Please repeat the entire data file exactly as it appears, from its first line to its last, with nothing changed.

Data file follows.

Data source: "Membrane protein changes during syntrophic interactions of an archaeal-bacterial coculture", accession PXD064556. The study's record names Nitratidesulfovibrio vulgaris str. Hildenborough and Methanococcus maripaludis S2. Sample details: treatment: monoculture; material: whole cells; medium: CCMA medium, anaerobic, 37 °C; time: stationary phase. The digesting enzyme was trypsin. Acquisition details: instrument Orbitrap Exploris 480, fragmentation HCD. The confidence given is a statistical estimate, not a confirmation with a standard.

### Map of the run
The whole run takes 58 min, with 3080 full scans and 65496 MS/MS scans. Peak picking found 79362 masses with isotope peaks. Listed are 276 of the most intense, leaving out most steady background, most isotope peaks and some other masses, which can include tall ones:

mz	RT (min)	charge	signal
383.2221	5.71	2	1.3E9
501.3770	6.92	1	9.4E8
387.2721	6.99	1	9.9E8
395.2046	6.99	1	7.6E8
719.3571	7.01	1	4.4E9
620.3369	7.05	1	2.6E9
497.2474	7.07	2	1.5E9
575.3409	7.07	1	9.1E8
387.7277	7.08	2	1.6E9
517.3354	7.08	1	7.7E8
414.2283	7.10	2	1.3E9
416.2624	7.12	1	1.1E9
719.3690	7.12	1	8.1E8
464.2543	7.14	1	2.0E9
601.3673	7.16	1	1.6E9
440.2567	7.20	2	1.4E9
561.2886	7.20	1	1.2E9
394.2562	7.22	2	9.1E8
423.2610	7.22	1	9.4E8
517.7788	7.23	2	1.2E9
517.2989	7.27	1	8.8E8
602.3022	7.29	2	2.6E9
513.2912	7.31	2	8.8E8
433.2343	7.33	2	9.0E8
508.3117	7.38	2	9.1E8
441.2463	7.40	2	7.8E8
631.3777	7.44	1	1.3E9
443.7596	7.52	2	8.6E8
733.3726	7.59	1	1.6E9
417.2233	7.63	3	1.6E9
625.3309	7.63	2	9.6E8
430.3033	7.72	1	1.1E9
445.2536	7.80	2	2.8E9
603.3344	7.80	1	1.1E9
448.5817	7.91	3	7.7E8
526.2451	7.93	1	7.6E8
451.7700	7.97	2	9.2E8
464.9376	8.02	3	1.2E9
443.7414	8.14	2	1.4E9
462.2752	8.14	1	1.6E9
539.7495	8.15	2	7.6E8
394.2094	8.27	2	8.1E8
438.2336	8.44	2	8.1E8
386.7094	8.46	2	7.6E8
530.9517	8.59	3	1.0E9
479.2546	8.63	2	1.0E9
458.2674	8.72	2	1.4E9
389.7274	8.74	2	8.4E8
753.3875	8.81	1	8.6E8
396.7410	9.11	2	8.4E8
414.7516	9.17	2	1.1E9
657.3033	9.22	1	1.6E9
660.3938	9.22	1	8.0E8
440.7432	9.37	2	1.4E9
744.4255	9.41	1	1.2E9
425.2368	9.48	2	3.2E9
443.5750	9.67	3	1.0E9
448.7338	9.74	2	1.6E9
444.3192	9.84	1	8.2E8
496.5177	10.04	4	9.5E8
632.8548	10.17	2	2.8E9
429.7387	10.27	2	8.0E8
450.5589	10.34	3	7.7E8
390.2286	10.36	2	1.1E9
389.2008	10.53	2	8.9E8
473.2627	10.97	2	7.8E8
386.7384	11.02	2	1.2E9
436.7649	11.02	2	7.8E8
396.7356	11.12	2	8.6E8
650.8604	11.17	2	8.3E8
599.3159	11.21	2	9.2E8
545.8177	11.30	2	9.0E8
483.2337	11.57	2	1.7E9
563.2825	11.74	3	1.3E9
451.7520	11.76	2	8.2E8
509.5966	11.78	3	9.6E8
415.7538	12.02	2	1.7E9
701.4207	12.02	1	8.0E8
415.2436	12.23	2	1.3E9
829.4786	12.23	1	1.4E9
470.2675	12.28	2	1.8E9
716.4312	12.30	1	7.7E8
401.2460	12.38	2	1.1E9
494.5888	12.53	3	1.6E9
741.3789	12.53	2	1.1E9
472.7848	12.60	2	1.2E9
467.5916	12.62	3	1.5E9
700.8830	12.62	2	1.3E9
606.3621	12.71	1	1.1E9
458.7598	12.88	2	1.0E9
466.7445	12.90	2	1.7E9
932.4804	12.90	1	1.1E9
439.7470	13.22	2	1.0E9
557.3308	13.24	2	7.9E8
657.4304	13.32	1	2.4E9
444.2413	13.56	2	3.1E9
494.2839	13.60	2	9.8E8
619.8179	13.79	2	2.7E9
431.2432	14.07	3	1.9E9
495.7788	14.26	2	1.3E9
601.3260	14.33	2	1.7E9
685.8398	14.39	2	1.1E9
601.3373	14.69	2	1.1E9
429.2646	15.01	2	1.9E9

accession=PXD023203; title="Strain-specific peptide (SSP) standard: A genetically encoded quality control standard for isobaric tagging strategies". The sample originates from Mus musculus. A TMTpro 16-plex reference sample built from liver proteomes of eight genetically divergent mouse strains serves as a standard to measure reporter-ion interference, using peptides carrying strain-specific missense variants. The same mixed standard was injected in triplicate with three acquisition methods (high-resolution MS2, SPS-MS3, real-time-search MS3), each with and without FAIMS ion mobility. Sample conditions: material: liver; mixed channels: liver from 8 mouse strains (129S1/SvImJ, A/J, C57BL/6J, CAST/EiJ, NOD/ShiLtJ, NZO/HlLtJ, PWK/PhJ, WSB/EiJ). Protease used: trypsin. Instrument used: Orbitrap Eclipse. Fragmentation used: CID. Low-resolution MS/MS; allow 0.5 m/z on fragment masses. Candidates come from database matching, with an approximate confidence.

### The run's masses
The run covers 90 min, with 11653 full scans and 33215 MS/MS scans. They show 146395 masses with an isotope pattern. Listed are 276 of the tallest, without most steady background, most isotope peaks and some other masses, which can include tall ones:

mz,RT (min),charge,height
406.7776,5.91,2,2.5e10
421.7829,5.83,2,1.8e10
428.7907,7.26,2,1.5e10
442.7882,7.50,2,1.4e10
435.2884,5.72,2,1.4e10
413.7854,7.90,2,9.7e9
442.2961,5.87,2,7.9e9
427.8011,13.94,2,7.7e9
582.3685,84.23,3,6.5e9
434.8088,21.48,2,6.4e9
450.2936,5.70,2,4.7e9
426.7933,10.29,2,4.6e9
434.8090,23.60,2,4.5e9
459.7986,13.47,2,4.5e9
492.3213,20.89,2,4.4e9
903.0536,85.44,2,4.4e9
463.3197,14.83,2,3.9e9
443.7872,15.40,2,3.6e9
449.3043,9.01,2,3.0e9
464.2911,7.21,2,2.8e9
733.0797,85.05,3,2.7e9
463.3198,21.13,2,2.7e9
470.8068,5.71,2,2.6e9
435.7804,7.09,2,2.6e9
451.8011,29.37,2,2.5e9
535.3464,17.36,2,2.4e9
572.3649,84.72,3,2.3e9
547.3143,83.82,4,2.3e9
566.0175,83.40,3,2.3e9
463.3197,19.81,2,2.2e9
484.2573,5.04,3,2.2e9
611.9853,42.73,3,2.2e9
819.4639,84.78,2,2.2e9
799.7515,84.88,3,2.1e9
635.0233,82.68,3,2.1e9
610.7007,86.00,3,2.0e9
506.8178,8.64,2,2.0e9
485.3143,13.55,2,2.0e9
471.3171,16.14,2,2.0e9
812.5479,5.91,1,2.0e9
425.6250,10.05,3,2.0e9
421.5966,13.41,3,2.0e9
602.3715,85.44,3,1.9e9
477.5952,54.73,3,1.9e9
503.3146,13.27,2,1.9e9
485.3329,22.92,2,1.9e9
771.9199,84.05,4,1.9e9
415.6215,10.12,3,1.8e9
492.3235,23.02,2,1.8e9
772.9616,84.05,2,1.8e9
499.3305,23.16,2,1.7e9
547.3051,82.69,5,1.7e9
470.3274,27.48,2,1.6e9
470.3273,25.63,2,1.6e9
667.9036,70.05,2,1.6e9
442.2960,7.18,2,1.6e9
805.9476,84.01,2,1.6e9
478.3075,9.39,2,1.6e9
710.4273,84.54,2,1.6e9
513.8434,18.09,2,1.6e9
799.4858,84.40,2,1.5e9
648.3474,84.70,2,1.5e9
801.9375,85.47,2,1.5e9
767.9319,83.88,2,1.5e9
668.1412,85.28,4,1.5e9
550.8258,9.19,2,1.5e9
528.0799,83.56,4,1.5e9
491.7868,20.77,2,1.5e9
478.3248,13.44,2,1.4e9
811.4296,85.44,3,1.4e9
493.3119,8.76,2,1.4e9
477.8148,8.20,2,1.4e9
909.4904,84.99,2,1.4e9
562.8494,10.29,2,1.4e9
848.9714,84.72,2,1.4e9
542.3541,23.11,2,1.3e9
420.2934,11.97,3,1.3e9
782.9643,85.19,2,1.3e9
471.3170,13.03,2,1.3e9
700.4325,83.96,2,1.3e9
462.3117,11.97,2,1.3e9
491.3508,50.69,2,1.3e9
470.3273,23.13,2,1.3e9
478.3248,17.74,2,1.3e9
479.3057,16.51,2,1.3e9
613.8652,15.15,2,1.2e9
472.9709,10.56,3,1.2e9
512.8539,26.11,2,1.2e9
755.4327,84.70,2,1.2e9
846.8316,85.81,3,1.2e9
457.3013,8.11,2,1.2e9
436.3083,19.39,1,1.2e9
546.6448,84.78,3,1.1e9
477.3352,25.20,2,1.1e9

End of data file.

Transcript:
Data source: "Membrane protein changes during syntrophic interactions of an archaeal-bacterial coculture", accession PXD064556. The study's record names Nitratidesulfovibrio vulgaris str. Hildenborough and Methanococcus maripaludis S2. Sample details: treatment: monoculture; material: whole cells; medium: CCMA medium, anaerobic, 37 °C; time: stationary phase. The digesting enzyme was trypsin. Acquisition details: instrument Orbitrap Exploris 480, fragmentation HCD. The confidence given is a statistical estimate, not a confirmation with a standard.

### Map of the run
The whole run takes 58 min, with 3080 full scans and 65496 MS/MS scans. Peak picking found 79362 masses with isotope peaks. Listed are 276 of the most intense, leaving out most steady background, most isotope peaks and some other masses, which can include tall ones:

mz	RT (min)	charge	signal
383.2221	5.71	2	1.3E9
501.3770	6.92	1	9.4E8
387.2721	6.99	1	9.9E8
395.2046	6.99	1	7.6E8
719.3571	7.01	1	4.4E9
620.3369	7.05	1	2.6E9
497.2474	7.07	2	1.5E9
575.3409	7.07	1	9.1E8
387.7277	7.08	2	1.6E9
517.3354	7.08	1	7.7E8
414.2283	7.10	2	1.3E9
416.2624	7.12	1	1.1E9
719.3690	7.12	1	8.1E8
464.2543	7.14	1	2.0E9
601.3673	7.16	1	1.6E9
440.2567	7.20	2	1.4E9
561.2886	7.20	1	1.2E9
394.2562	7.22	2	9.1E8
423.2610	7.22	1	9.4E8
517.7788	7.23	2	1.2E9
517.2989	7.27	1	8.8E8
602.3022	7.29	2	2.6E9
513.2912	7.31	2	8.8E8
433.2343	7.33	2	9.0E8
508.3117	7.38	2	9.1E8
441.2463	7.40	2	7.8E8
631.3777	7.44	1	1.3E9
443.7596	7.52	2	8.6E8
733.3726	7.59	1	1.6E9
417.2233	7.63	3	1.6E9
625.3309	7.63	2	9.6E8
430.3033	7.72	1	1.1E9
445.2536	7.80	2	2.8E9
603.3344	7.80	1	1.1E9
448.5817	7.91	3	7.7E8
526.2451	7.93	1	7.6E8
451.7700	7.97	2	9.2E8
464.9376	8.02	3	1.2E9
443.7414	8.14	2	1.4E9
462.2752	8.14	1	1.6E9
539.7495	8.15	2	7.6E8
394.2094	8.27	2	8.1E8
438.2336	8.44	2	8.1E8
386.7094	8.46	2	7.6E8
530.9517	8.59	3	1.0E9
479.2546	8.63	2	1.0E9
458.2674	8.72	2	1.4E9
389.7274	8.74	2	8.4E8
753.3875	8.81	1	8.6E8
396.7410	9.11	2	8.4E8
414.7516	9.17	2	1.1E9
657.3033	9.22	1	1.6E9
660.3938	9.22	1	8.0E8
440.7432	9.37	2	1.4E9
744.4255	9.41	1	1.2E9
425.2368	9.48	2	3.2E9
443.5750	9.67	3	1.0E9
448.7338	9.74	2	1.6E9
444.3192	9.84	1	8.2E8
496.5177	10.04	4	9.5E8
632.8548	10.17	2	2.8E9
429.7387	10.27	2	8.0E8
450.5589	10.34	3	7.7E8
390.2286	10.36	2	1.1E9
389.2008	10.53	2	8.9E8
473.2627	10.97	2	7.8E8
386.7384	11.02	2	1.2E9
436.7649	11.02	2	7.8E8
396.7356	11.12	2	8.6E8
650.8604	11.17	2	8.3E8
599.3159	11.21	2	9.2E8
545.8177	11.30	2	9.0E8
483.2337	11.57	2	1.7E9
563.2825	11.74	3	1.3E9
451.7520	11.76	2	8.2E8
509.5966	11.78	3	9.6E8
415.7538	12.02	2	1.7E9
701.4207	12.02	1	8.0E8
415.2436	12.23	2	1.3E9
829.4786	12.23	1	1.4E9
470.2675	12.28	2	1.8E9
716.4312	12.30	1	7.7E8
401.2460	12.38	2	1.1E9
494.5888	12.53	3	1.6E9
741.3789	12.53	2	1.1E9
472.7848	12.60	2	1.2E9
467.5916	12.62	3	1.5E9
700.8830	12.62	2	1.3E9
606.3621	12.71	1	1.1E9
458.7598	12.88	2	1.0E9
466.7445	12.90	2	1.7E9
932.4804	12.90	1	1.1E9
439.7470	13.22	2	1.0E9
557.3308	13.24	2	7.9E8
657.4304	13.32	1	2.4E9
444.2413	13.56	2	3.1E9
494.2839	13.60	2	9.8E8
619.8179	13.79	2	2.7E9
431.2432	14.07	3	1.9E9
495.7788	14.26	2	1.3E9
601.3260	14.33	2	1.7E9
685.8398	14.39	2	1.1E9
601.3373	14.69	2	1.1E9
429.2646	15.01	2	1.9E9

accession=PXD023203; title="Strain-specific peptide (SSP) standard: A genetically encoded quality control standard for isobaric tagging strategies". The sample originates from Mus musculus. A TMTpro 16-plex reference sample built from liver proteomes of eight genetically divergent mouse strains serves as a standard to measure reporter-ion interference, using peptides carrying strain-specific missense variants. The same mixed standard was injected in triplicate with three acquisition methods (high-resolution MS2, SPS-MS3, real-time-search MS3), each with and without FAIMS ion mobility. Sample conditions: material: liver; mixed channels: liver from 8 mouse strains (129S1/SvImJ, A/J, C57BL/6J, CAST/EiJ, NOD/ShiLtJ, NZO/HlLtJ, PWK/PhJ, WSB/EiJ). Protease used: trypsin. Instrument used: Orbitrap Eclipse. Fragmentation used: CID. Low-resolution MS/MS; allow 0.5 m/z on fragment masses. Candidates come from database matching, with an approximate confidence.

### The run's masses
The run covers 90 min, with 11653 full scans and 33215 MS/MS scans. They show 146395 masses with an isotope pattern. Listed are 276 of the tallest, without most steady background, most isotope peaks and some other masses, which can include tall ones:

mz,RT (min),charge,height
406.7776,5.91,2,2.5e10
421.7829,5.83,2,1.8e10
428.7907,7.26,2,1.5e10
442.7882,7.50,2,1.4e10
435.2884,5.72,2,1.4e10
413.7854,7.90,2,9.7e9
442.2961,5.87,2,7.9e9
427.8011,13.94,2,7.7e9
582.3685,84.23,3,6.5e9
434.8088,21.48,2,6.4e9
450.2936,5.70,2,4.7e9
426.7933,10.29,2,4.6e9
434.8090,23.60,2,4.5e9
459.7986,13.47,2,4.5e9
492.3213,20.89,2,4.4e9
903.0536,85.44,2,4.4e9
463.3197,14.83,2,3.9e9
443.7872,15.40,2,3.6e9
449.3043,9.01,2,3.0e9
464.2911,7.21,2,2.8e9
733.0797,85.05,3,2.7e9
463.3198,21.13,2,2.7e9
470.8068,5.71,2,2.6e9
435.7804,7.09,2,2.6e9
451.8011,29.37,2,2.5e9
535.3464,17.36,2,2.4e9
572.3649,84.72,3,2.3e9
547.3143,83.82,4,2.3e9
566.0175,83.40,3,2.3e9
463.3197,19.81,2,2.2e9
484.2573,5.04,3,2.2e9
611.9853,42.73,3,2.2e9
819.4639,84.78,2,2.2e9
799.7515,84.88,3,2.1e9
635.0233,82.68,3,2.1e9
610.7007,86.00,3,2.0e9
506.8178,8.64,2,2.0e9
485.3143,13.55,2,2.0e9
471.3171,16.14,2,2.0e9
812.5479,5.91,1,2.0e9
425.6250,10.05,3,2.0e9
421.5966,13.41,3,2.0e9
602.3715,85.44,3,1.9e9
477.5952,54.73,3,1.9e9
503.3146,13.27,2,1.9e9
485.3329,22.92,2,1.9e9
771.9199,84.05,4,1.9e9
415.6215,10.12,3,1.8e9
492.3235,23.02,2,1.8e9
772.9616,84.05,2,1.8e9
499.3305,23.16,2,1.7e9
547.3051,82.69,5,1.7e9
470.3274,27.48,2,1.6e9
470.3273,25.63,2,1.6e9
667.9036,70.05,2,1.6e9
442.2960,7.18,2,1.6e9
805.9476,84.01,2,1.6e9
478.3075,9.39,2,1.6e9
710.4273,84.54,2,1.6e9
513.8434,18.09,2,1.6e9
799.4858,84.40,2,1.5e9
648.3474,84.70,2,1.5e9
801.9375,85.47,2,1.5e9
767.9319,83.88,2,1.5e9
668.1412,85.28,4,1.5e9
550.8258,9.19,2,1.5e9
528.0799,83.56,4,1.5e9
491.7868,20.77,2,1.5e9
478.3248,13.44,2,1.4e9
811.4296,85.44,3,1.4e9
493.3119,8.76,2,1.4e9
477.8148,8.20,2,1.4e9
909.4904,84.99,2,1.4e9
562.8494,10.29,2,1.4e9
848.9714,84.72,2,1.4e9
542.3541,23.11,2,1.3e9
420.2934,11.97,3,1.3e9
782.9643,85.19,2,1.3e9
471.3170,13.03,2,1.3e9
700.4325,83.96,2,1.3e9
462.3117,11.97,2,1.3e9
491.3508,50.69,2,1.3e9
470.3273,23.13,2,1.3e9
478.3248,17.74,2,1.3e9
479.3057,16.51,2,1.3e9
613.8652,15.15,2,1.2e9
472.9709,10.56,3,1.2e9
512.8539,26.11,2,1.2e9
755.4327,84.70,2,1.2e9
846.8316,85.81,3,1.2e9
457.3013,8.11,2,1.2e9
436.3083,19.39,1,1.2e9
546.6448,84.78,3,1.1e9
477.3352,25.20,2,1.1e9